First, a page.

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Michelle Turnberg, Published April 28 2012

Turnberg: Manners can make the difference

I have learned many meaningful lessons through the years, from my parents and through personal experience. I can think of few that are as important as developing sound manners.

I have done my best to try to instill manners in my own children since about the time they could speak. The basics, of course, like “please,” “thank you,” “you’re welcome,” and “excuse me” are small words that make a big impact. Manners are important, because people tend to remember for years how you treated them.

As I grew up and made my way through school, I held several jobs, including stints as a server at restaurants in both Fargo and near Detroit Lakes. I had several opportunities to wait on the “who’s who” of Fargo-Moorhead, the movers and the shakers of our community. Some of them held important jobs; some were local celebrities and successful businessmen and women. Some were gems, while some were not so flattering.

To this day I can remember those who were rude and inconsiderate, and, naturally, I remember those who didn’t bother to leave me a tip. Some of them are still big wigs in the community, and I have had interactions with many that have stuck with me.

While I waited tables in college I shared a house with six others girls. We lived in a Moorhead neighborhood that included “college houses” that were falling apart, but also lovely family homes. Our dilapidated house sat next to a very nice home.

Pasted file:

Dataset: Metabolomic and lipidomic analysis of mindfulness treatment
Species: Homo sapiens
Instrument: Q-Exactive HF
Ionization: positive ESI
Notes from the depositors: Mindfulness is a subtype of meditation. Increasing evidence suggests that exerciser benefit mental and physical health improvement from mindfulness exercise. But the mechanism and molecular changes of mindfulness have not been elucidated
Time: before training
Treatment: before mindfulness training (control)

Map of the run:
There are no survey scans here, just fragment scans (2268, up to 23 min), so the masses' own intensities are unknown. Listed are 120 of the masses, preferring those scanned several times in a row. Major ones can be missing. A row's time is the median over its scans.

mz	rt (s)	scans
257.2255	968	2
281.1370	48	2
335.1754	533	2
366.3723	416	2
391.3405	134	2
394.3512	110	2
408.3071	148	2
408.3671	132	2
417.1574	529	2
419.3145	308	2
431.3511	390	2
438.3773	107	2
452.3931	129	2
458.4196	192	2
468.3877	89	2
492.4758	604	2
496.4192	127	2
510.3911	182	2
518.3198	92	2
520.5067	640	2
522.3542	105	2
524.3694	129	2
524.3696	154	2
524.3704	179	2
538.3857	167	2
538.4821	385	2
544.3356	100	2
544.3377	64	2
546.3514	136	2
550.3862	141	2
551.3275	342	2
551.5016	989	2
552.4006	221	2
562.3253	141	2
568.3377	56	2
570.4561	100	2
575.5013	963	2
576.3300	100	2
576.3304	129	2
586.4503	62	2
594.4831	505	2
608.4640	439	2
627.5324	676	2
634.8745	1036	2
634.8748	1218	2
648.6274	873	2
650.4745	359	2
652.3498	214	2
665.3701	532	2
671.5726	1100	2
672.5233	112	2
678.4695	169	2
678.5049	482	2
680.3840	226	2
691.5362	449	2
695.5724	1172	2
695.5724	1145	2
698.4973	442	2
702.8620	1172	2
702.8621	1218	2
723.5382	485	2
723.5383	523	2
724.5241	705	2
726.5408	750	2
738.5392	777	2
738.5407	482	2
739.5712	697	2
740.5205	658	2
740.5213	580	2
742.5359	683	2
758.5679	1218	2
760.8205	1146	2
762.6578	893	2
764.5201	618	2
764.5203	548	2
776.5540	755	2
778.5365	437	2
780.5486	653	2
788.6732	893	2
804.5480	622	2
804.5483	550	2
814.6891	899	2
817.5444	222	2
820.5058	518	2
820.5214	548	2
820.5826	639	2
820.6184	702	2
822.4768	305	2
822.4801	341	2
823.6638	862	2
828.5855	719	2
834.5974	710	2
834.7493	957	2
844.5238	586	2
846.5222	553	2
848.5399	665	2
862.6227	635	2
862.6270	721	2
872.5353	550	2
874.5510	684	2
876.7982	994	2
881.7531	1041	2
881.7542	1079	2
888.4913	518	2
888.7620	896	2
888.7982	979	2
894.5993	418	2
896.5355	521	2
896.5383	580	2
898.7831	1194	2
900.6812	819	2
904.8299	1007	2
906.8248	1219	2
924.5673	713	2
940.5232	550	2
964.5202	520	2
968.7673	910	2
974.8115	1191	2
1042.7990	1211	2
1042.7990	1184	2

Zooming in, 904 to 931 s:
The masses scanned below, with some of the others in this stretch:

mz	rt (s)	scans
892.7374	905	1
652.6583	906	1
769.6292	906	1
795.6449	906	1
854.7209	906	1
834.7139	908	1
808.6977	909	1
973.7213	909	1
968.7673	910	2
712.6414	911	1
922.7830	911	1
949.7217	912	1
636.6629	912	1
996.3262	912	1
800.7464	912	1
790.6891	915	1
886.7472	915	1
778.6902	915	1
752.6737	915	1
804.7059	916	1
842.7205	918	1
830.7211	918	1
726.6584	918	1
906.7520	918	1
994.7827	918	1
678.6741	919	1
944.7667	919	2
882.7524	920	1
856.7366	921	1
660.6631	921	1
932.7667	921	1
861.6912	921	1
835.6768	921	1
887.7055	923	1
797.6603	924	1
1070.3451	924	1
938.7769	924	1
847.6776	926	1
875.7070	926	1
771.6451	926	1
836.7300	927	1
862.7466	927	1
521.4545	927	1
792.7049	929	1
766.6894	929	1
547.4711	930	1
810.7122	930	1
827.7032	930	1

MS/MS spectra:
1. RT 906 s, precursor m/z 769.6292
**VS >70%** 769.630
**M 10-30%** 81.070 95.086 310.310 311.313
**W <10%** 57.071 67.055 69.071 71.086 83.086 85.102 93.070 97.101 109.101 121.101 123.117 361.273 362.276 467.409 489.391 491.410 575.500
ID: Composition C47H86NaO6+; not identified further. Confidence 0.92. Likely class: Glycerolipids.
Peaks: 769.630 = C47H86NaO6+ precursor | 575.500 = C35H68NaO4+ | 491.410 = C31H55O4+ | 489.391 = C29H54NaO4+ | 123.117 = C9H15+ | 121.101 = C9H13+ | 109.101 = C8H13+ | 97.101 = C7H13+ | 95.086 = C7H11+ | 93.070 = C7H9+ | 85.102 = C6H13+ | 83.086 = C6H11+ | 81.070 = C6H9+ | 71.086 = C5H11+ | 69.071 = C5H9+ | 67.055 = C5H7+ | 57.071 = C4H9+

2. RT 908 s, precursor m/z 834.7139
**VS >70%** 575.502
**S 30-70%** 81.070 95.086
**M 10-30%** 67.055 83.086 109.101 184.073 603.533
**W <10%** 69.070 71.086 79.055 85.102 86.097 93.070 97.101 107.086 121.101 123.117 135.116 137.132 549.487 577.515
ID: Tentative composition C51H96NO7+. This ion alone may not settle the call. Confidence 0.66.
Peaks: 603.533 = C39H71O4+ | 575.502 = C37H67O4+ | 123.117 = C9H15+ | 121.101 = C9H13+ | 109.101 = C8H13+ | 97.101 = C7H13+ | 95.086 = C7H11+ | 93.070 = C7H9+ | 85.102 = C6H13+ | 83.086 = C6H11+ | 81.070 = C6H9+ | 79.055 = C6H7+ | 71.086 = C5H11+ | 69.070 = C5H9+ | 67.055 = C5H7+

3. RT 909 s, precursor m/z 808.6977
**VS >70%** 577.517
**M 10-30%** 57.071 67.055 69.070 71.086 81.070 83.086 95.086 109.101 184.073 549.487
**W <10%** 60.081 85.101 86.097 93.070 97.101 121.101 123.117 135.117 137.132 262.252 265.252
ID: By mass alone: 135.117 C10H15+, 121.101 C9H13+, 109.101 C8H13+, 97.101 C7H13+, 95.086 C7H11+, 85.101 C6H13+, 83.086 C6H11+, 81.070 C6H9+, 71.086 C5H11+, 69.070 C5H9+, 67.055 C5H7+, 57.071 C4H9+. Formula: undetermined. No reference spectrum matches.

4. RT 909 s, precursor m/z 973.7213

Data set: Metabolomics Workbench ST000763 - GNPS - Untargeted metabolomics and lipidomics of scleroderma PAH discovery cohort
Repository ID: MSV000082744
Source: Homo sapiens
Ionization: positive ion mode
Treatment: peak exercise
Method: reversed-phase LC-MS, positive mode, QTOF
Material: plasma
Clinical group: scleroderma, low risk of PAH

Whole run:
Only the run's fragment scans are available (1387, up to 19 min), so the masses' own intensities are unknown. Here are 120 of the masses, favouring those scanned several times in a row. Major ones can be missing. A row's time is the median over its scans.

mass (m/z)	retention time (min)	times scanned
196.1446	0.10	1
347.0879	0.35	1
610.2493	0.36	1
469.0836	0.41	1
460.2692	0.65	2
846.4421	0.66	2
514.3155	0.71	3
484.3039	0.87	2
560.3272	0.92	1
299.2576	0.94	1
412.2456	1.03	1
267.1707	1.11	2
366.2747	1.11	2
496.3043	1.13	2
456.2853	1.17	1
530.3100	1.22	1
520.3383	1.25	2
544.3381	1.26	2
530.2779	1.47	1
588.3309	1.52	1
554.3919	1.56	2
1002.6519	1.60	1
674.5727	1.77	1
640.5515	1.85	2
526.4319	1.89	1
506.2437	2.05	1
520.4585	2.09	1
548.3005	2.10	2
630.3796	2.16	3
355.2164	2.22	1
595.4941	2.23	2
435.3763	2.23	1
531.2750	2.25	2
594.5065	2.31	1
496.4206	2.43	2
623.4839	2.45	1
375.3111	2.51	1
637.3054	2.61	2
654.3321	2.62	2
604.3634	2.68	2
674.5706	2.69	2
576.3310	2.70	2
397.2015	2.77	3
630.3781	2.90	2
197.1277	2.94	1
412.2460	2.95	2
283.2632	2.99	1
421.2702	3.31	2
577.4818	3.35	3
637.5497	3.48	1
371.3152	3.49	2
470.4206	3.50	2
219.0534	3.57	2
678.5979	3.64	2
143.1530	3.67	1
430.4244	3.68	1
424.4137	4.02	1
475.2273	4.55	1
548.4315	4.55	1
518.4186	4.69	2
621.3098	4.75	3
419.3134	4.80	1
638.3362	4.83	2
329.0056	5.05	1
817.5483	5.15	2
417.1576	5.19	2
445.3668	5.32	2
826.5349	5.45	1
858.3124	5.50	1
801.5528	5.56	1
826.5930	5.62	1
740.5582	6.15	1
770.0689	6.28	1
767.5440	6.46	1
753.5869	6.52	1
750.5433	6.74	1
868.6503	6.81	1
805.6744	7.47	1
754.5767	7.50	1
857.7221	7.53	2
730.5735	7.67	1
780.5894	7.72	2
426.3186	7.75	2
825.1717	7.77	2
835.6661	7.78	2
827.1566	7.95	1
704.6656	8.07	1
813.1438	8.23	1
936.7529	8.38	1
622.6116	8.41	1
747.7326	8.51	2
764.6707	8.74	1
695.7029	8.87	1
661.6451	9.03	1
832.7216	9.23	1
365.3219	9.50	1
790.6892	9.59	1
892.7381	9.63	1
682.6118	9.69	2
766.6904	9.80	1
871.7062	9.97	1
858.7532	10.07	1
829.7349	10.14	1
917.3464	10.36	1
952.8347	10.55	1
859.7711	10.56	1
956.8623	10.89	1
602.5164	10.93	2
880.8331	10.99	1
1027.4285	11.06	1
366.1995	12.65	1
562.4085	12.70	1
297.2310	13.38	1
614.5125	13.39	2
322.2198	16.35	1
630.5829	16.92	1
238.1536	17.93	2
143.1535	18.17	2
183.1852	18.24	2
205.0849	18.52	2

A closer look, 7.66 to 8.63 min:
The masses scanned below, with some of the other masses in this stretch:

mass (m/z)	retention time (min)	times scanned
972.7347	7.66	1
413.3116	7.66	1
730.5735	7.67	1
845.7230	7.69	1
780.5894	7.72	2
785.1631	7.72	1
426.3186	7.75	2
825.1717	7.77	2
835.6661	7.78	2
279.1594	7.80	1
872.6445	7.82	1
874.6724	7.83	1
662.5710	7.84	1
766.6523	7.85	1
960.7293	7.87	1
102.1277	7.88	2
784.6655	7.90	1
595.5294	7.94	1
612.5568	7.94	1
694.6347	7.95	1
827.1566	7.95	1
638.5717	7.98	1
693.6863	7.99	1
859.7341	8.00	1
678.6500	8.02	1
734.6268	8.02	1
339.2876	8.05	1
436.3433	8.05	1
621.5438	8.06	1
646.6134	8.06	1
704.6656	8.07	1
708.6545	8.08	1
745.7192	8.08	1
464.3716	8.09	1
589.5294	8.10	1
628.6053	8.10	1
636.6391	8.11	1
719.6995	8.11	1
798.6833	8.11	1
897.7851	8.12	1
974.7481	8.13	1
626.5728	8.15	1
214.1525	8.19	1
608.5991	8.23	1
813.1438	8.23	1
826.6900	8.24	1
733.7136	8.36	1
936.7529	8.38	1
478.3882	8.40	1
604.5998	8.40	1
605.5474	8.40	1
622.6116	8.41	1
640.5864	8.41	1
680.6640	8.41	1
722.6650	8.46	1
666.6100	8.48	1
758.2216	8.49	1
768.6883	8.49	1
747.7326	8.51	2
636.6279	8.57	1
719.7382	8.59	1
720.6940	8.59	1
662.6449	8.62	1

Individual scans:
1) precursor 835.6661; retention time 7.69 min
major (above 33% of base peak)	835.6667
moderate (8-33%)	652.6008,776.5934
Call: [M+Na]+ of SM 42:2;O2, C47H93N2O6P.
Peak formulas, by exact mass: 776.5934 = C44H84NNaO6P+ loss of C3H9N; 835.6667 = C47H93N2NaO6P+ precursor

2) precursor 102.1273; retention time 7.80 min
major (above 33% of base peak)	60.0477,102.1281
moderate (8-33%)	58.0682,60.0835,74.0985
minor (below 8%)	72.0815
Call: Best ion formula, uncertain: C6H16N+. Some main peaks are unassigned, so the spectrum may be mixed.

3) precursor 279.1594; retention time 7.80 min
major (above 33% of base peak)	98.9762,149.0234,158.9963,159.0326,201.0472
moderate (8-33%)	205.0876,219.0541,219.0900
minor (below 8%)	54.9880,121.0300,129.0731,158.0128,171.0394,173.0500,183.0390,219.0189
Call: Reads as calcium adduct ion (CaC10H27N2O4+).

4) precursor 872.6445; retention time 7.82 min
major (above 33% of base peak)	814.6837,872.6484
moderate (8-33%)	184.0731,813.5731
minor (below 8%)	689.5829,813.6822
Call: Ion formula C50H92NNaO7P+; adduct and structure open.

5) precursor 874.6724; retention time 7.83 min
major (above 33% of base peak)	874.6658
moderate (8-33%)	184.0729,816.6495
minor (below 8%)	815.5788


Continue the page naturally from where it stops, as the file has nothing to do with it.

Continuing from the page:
My roommates and I always greeted our neighbor and tried to be respectful of his property. If we had friends over Friday night we made sure his lawn was not littered with plastic cups Saturday morning. We tried to respect his space and keep the noise down, we kept our vehicles off his property, and in general we did our best to be good neighbors.

Several years later I was hired at KXJB-TV as the 6 and 10 anchor. My producer turned out to be my neighbor from my college years. He also turned out to be one of the best newsmen with which I have ever worked. I was always glad we were good to him, as he became a vital part of my day, and his efforts were imperative to delivering a good show.

It’s a lesson that’s always stuck with me. Be kind to everyone, including the server taking your order at lunch, or the neighbor you don’t really know.

Because, as Maya Angelou once said, “People may forget what you said but they’ll never forget how you made them feel.”

Michelle Turnberg writes a weekly column for SheSays.